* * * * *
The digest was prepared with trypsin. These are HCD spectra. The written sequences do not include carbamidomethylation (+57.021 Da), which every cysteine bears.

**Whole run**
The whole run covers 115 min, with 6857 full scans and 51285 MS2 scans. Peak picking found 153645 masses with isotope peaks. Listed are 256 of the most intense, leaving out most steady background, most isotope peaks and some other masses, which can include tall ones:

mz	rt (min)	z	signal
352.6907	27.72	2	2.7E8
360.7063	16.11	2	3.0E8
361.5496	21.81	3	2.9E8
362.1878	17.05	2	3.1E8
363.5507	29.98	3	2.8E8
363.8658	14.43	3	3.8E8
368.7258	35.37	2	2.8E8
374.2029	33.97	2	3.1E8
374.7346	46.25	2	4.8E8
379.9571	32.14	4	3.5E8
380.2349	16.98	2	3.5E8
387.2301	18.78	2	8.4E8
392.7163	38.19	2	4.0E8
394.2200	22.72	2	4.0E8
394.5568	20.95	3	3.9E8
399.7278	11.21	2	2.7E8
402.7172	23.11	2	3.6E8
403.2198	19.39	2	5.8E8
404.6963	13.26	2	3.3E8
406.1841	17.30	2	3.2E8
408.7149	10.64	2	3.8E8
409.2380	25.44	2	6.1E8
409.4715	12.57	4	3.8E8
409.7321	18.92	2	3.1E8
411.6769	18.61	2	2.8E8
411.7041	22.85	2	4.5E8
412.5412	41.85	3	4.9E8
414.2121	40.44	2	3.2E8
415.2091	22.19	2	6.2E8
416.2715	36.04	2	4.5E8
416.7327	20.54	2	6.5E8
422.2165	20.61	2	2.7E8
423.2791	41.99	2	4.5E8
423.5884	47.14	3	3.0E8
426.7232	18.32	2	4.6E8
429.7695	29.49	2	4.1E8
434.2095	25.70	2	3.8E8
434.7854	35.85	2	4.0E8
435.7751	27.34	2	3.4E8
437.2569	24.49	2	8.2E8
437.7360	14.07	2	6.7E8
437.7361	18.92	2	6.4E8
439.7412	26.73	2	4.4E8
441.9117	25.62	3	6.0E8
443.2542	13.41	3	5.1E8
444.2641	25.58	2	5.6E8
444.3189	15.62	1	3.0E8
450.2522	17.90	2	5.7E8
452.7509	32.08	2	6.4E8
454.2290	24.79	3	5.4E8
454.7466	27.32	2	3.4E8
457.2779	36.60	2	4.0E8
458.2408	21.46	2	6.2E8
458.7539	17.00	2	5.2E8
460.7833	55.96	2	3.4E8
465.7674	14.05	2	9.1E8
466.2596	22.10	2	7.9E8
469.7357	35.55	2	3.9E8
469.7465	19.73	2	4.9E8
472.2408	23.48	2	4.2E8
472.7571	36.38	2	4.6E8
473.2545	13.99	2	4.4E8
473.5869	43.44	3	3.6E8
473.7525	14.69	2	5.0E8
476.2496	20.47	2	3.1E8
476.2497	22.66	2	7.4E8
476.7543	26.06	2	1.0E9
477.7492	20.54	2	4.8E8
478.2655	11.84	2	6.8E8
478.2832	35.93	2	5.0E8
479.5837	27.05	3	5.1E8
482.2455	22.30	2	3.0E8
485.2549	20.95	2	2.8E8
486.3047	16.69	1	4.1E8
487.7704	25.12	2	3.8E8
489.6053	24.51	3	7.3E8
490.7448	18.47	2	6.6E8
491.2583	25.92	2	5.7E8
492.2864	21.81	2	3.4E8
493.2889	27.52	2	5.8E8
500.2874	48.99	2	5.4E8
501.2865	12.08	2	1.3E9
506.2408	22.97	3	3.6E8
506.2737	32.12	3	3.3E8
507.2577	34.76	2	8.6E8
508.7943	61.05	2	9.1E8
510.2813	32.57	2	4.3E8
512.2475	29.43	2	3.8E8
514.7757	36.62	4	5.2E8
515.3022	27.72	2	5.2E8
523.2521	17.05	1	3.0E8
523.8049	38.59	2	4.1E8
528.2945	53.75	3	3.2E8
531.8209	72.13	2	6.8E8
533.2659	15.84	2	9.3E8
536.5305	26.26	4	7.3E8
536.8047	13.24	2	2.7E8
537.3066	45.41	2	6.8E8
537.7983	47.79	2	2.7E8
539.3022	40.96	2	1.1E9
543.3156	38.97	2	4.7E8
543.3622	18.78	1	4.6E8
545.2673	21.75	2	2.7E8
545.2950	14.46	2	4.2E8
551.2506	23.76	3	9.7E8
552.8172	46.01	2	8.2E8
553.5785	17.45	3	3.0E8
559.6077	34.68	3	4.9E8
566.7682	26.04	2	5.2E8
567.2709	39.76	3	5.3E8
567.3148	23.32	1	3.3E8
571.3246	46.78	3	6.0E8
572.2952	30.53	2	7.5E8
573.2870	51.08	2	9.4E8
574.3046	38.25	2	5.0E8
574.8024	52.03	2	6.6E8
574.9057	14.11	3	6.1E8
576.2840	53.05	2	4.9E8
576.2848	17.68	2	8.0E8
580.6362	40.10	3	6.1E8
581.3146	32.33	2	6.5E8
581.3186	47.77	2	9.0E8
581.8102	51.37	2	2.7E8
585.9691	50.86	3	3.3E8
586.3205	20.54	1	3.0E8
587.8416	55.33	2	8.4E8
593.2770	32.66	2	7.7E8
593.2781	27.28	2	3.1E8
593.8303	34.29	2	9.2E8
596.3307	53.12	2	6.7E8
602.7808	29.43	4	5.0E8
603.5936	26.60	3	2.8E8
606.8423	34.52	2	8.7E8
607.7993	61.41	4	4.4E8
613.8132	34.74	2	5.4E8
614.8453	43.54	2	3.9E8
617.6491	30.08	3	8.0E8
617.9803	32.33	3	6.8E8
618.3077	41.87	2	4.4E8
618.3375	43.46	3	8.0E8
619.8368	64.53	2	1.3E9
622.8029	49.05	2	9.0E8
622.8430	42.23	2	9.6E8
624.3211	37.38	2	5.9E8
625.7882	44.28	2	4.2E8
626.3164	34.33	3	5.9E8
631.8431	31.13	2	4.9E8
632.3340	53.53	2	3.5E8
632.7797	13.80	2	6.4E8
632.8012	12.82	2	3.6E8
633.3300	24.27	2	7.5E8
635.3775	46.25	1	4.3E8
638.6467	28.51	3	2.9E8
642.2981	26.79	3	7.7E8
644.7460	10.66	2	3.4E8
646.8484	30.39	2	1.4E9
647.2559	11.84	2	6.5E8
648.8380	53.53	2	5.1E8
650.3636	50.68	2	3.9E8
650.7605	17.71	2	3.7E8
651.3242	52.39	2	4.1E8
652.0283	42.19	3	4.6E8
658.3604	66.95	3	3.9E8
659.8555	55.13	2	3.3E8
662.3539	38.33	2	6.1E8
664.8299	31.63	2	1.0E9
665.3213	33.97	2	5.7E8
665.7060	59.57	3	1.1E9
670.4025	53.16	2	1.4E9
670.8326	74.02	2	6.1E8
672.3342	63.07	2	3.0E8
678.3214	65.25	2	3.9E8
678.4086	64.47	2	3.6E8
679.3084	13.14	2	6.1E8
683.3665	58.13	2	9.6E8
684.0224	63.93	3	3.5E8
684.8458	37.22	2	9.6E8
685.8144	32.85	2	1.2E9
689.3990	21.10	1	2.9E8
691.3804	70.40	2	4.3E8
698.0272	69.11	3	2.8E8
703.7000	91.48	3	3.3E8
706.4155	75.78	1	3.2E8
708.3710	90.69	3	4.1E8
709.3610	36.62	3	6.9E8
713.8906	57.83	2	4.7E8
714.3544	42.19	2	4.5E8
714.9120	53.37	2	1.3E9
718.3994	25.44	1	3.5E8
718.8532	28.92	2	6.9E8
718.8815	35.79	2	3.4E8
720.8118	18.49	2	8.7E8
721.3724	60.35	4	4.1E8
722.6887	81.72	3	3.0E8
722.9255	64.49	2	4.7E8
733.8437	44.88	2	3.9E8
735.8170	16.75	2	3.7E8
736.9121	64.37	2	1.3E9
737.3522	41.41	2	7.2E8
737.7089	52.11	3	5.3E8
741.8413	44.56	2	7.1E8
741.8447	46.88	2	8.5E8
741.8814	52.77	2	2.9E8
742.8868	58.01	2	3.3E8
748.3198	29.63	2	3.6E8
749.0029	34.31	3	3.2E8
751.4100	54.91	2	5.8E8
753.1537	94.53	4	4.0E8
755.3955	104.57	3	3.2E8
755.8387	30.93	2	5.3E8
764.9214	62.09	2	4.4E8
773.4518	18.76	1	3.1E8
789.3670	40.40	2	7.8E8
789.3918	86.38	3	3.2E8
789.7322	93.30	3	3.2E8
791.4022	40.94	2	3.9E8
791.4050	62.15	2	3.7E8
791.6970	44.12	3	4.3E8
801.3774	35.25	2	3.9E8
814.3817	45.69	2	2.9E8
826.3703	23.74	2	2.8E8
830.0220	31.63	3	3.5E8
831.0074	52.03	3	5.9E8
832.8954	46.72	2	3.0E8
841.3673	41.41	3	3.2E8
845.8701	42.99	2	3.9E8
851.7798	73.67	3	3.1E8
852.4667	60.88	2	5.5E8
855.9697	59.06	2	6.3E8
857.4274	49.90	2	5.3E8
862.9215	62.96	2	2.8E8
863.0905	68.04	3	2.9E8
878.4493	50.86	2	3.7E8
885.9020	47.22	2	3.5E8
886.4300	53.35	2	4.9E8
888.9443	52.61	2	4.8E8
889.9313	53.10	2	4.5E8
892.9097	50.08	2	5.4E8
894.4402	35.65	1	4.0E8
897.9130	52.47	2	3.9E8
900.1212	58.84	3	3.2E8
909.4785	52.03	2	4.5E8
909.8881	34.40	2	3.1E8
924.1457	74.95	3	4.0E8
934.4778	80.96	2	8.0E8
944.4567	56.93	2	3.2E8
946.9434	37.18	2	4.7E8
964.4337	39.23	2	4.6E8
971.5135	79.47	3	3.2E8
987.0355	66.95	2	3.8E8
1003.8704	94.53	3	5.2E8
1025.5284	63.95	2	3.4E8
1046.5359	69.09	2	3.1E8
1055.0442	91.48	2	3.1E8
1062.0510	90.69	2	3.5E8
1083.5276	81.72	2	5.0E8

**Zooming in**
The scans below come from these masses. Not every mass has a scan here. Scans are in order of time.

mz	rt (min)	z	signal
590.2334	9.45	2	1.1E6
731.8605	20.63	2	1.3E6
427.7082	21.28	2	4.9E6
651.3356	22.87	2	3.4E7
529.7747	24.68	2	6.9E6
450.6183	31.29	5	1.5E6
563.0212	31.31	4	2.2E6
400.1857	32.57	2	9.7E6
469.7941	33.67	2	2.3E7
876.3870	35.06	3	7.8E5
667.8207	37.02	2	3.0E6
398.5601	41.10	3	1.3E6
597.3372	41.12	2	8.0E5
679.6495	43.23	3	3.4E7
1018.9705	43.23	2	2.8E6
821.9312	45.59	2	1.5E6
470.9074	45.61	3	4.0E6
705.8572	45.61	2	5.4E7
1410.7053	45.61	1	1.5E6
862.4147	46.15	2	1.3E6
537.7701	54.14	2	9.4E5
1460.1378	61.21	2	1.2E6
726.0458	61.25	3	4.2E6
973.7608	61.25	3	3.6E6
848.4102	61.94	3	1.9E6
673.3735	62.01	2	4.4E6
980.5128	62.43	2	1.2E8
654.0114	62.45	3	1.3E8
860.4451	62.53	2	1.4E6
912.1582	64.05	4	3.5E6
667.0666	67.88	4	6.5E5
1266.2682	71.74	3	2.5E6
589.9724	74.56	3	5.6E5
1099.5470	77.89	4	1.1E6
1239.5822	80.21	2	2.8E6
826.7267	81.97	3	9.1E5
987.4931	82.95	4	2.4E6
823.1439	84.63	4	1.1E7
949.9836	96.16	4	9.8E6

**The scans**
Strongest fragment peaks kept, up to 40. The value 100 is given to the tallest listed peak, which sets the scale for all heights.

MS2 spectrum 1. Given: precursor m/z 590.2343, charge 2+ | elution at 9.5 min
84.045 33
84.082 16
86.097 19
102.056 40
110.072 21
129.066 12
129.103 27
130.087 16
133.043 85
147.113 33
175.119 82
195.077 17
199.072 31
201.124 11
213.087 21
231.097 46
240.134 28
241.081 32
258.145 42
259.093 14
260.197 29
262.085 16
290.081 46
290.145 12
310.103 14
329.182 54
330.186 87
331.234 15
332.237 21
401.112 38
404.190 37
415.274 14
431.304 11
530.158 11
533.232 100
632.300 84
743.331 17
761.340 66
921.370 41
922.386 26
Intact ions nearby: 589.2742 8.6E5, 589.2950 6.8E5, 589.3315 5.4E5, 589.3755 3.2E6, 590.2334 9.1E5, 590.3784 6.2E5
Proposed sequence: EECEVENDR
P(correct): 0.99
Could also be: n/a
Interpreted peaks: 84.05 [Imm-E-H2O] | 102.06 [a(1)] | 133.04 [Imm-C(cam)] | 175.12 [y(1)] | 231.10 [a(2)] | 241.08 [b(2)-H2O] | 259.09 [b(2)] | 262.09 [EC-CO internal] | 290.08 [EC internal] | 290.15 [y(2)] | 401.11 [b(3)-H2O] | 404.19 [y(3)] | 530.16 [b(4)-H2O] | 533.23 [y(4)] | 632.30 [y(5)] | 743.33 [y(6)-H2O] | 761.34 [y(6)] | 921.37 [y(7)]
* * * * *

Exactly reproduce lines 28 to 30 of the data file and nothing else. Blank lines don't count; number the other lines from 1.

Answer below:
409.7321	18.92	2	3.1E8
411.6769	18.61	2	2.8E8
411.7041	22.85	2	4.5E8